Kanji is feared by the locals and maintains a confrontational machismo toward the other characters throughout the game. He is a loyal son and employee at his family's textile shop, and it's not until the debut of his alter-ego Shadow Kanji that we are made aware of his inner sexual turmoil.
Xu looks at how homosexuality is viewed in Japanese culture and interviews people at Atlus USA who worked on Persona 4, game journalists and Sex in Video Games author Brenda Brathwaite. Brenda likes many things about Kanji's portrayal, but one thing she dislikes is "the game's juvenile nature in dealing with his sexuality."
Though I haven't been able to play Persona 4 yet (damn you, Atlus rarity!), I wonder: is this "juvenile nature" really the game's, or is it the teenage characters'…especially Kanji's? At that age, he might only just be realizing that he's attracted to men. Not only that, but Kanji's grown up in a culture where straightness is seen as the default. What he knows of openly gay men is what his heteronormative society has told him over the years. Is it any wonder that his personal version of a gay man—the fey, girl-hating, most of all dangerous Shadow Kanji—is these ideas personified?:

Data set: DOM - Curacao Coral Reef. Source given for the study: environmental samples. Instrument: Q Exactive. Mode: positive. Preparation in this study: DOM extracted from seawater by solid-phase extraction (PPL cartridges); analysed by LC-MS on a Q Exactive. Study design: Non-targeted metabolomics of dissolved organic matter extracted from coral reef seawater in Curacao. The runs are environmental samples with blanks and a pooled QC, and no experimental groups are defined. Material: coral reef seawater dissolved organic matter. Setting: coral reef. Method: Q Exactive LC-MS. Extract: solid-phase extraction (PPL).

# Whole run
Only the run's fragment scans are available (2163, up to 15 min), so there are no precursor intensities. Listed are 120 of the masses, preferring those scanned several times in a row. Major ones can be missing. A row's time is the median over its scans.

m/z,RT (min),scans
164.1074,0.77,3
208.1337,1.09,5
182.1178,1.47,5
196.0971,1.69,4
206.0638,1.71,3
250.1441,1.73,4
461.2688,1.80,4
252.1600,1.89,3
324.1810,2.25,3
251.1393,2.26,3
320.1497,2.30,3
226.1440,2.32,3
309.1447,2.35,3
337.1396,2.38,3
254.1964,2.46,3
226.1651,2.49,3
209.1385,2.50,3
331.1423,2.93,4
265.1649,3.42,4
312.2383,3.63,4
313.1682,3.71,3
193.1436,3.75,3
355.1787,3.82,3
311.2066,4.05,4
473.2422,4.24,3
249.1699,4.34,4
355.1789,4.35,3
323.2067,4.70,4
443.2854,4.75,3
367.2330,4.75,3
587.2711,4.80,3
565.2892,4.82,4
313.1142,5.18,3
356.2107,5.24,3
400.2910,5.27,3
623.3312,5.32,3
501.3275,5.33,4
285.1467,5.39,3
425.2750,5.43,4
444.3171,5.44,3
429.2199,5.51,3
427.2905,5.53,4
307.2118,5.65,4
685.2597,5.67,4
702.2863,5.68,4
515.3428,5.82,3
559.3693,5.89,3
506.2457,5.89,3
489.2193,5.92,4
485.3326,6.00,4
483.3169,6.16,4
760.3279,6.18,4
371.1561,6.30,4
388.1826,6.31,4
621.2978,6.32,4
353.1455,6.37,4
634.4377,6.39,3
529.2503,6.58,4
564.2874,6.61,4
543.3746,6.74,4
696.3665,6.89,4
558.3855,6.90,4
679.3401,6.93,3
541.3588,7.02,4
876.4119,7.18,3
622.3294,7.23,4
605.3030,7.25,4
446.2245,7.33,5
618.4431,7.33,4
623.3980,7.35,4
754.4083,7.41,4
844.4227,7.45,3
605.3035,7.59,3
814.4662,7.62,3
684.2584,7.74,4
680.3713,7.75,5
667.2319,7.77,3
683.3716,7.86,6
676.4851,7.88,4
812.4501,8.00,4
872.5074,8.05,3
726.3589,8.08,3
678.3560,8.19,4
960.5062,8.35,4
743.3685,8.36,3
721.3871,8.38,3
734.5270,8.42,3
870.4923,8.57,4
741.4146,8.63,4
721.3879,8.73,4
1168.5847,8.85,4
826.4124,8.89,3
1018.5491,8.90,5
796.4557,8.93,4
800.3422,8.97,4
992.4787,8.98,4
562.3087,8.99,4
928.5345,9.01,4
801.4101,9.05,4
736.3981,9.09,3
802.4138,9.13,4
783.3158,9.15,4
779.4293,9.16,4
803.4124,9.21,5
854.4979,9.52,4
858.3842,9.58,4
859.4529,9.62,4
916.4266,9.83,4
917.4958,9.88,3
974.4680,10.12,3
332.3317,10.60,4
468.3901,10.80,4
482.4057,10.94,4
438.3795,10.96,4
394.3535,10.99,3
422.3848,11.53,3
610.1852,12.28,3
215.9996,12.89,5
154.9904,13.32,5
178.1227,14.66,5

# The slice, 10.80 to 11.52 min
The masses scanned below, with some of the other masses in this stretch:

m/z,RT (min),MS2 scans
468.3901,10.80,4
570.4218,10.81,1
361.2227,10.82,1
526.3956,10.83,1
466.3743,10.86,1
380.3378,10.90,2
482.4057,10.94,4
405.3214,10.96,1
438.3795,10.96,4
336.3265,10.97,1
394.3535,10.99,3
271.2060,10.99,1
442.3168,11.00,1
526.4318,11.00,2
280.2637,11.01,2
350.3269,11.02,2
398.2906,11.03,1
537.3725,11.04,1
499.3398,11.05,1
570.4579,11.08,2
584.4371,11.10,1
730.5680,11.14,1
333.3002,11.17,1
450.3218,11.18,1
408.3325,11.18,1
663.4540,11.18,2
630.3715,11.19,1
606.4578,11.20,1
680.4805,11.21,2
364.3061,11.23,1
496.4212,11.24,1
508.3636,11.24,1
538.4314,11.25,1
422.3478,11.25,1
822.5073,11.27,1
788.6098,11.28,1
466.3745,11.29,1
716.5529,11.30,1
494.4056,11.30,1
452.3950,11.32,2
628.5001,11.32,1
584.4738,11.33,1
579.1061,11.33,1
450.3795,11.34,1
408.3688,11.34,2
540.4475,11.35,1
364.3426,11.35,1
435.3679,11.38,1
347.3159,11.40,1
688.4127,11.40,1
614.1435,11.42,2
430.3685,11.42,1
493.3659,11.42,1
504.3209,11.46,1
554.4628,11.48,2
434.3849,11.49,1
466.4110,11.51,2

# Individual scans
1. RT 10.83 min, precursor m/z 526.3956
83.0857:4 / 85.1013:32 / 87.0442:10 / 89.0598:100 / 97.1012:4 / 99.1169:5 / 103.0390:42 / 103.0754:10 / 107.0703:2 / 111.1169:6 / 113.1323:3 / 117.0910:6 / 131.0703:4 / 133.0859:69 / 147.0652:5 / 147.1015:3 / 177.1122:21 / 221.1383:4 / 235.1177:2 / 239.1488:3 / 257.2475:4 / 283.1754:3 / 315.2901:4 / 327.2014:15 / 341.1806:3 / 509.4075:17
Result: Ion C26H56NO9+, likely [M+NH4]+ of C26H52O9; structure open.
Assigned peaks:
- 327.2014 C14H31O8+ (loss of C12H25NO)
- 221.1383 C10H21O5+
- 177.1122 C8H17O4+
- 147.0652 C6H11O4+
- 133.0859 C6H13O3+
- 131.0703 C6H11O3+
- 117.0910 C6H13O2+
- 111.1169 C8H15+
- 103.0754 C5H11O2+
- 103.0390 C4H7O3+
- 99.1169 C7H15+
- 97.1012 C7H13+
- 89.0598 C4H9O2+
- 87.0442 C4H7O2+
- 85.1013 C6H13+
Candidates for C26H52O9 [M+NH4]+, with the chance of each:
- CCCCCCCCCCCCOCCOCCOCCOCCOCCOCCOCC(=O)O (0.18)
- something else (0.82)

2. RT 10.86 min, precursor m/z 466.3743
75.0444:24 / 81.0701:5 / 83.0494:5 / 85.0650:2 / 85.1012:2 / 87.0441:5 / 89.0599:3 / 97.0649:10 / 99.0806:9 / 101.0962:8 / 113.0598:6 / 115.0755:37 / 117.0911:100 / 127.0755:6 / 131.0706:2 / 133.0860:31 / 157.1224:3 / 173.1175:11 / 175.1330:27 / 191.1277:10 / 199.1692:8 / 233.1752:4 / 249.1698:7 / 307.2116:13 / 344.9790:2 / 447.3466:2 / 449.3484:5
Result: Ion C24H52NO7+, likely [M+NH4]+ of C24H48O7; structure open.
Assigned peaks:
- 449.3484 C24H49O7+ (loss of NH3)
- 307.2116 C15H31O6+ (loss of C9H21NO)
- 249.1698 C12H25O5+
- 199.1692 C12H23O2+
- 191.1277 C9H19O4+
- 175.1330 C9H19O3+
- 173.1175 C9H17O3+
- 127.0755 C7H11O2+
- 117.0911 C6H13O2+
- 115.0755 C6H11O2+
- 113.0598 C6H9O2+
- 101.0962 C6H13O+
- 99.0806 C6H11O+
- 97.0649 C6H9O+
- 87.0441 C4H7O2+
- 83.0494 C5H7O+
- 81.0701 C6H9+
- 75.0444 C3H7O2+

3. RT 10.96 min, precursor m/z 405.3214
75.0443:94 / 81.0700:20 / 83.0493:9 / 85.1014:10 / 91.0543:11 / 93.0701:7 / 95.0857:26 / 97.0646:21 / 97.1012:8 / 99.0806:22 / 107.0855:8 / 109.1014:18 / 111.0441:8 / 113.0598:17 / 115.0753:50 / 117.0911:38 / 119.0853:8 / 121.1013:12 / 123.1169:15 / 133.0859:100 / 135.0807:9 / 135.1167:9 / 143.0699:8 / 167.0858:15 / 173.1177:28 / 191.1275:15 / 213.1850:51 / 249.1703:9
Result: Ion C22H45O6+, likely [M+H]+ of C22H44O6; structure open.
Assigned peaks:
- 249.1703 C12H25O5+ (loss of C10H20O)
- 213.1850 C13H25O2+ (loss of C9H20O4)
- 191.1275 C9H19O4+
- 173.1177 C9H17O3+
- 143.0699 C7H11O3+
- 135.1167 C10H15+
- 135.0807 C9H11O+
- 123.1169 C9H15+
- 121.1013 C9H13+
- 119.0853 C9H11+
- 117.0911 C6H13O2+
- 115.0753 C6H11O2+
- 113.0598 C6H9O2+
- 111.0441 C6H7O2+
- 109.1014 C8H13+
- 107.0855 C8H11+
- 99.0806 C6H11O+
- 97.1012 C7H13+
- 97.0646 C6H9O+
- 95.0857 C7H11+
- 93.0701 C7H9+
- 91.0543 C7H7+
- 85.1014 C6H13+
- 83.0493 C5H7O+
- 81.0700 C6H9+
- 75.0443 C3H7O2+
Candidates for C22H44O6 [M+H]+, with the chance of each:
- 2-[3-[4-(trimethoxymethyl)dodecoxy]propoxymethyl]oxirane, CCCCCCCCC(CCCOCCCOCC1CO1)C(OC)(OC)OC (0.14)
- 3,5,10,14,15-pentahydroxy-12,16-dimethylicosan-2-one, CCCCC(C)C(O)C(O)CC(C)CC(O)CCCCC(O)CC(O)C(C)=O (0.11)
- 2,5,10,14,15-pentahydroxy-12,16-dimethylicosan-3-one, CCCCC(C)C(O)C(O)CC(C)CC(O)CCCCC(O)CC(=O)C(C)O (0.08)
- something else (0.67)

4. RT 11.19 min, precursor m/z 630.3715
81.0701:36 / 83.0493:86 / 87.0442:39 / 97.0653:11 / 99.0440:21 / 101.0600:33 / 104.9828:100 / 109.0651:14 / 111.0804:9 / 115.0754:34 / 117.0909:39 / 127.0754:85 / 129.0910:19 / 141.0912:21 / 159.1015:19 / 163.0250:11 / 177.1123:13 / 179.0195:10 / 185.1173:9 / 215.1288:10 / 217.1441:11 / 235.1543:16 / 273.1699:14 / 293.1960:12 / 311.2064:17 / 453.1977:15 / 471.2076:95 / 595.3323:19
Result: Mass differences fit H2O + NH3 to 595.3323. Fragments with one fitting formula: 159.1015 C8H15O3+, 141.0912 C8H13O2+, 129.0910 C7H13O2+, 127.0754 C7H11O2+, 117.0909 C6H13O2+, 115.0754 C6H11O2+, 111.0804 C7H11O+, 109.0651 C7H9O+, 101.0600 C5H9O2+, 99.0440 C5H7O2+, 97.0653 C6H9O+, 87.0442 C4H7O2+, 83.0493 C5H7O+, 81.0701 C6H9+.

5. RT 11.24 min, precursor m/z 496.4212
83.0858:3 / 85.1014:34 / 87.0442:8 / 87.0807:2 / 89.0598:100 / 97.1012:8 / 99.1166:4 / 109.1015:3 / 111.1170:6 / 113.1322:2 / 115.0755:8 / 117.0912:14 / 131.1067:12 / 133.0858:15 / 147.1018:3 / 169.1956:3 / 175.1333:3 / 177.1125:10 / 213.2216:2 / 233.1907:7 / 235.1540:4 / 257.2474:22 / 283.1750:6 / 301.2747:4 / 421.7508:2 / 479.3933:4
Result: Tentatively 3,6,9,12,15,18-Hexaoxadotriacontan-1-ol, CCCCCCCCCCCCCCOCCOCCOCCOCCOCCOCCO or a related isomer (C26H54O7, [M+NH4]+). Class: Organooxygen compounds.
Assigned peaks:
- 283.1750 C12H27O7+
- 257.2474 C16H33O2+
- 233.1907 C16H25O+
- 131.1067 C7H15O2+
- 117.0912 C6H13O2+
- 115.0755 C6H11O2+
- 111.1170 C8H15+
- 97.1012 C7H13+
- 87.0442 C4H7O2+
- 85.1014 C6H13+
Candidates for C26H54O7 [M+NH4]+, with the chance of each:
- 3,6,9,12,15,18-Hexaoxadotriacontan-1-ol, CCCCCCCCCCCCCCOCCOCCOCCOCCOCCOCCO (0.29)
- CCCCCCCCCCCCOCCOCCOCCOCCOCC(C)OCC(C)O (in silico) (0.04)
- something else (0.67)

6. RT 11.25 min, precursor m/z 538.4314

Like Kanji, I too spent my teenage years thinking about how the person I was fit in with my environment—and I don't think we are at all unusual. I'd known I had a disability for years, but it was only during adolescence that I started to work out what it means to be a disabled person in this world. I read lots of books by other disabled people and was interested in self-advocacy; I also thought a lot of stupid, ableist things. Over the years, I've been able to tear apart a bunch of my own prejudices and cultural baggage. When Kanji defeats his alter-ego in battle, it's not his sexuality that he crushes; it's the culturally-sanctioned idea that his sexuality is bad.
Yes, Kanji's journey toward accepting his sexuality is messy. It's bogged down in the lies society tells him. But from what I can see, it is an honest one. And by battling his own fears and prejudices in such a literal way, Kanji makes his struggle to accept his sexuality a story best told by a video game.
But then a friend introduced her to the seedy underworld of the Mario brothers and she spent her saved-up birthday and Christmas money to buy a Nintendo Entertainment System (NES). Her mom didn't like the Nintendo at first, but The Legend of Zelda changed her mind. (When Tera got Zelda II: The Adventure of Link one Christmas, she suspected it was as much for her mother as for her).
Though she graduated from Agnes Scott College in 2002 and recently learned how to find the movie theater restroom by herself, Tera still loves video games. Far from being a brain-rotting waste of time, they've helped her practice spatial skills and discover new passions. Her love of games like Kid Icarus and The Battle of Olympus led to a degree in Classical Languages and Literatures. She thinks games have a place in discussions on disability and other cultural issues, and is excited to work with the like-minded staff at GameCritics.com.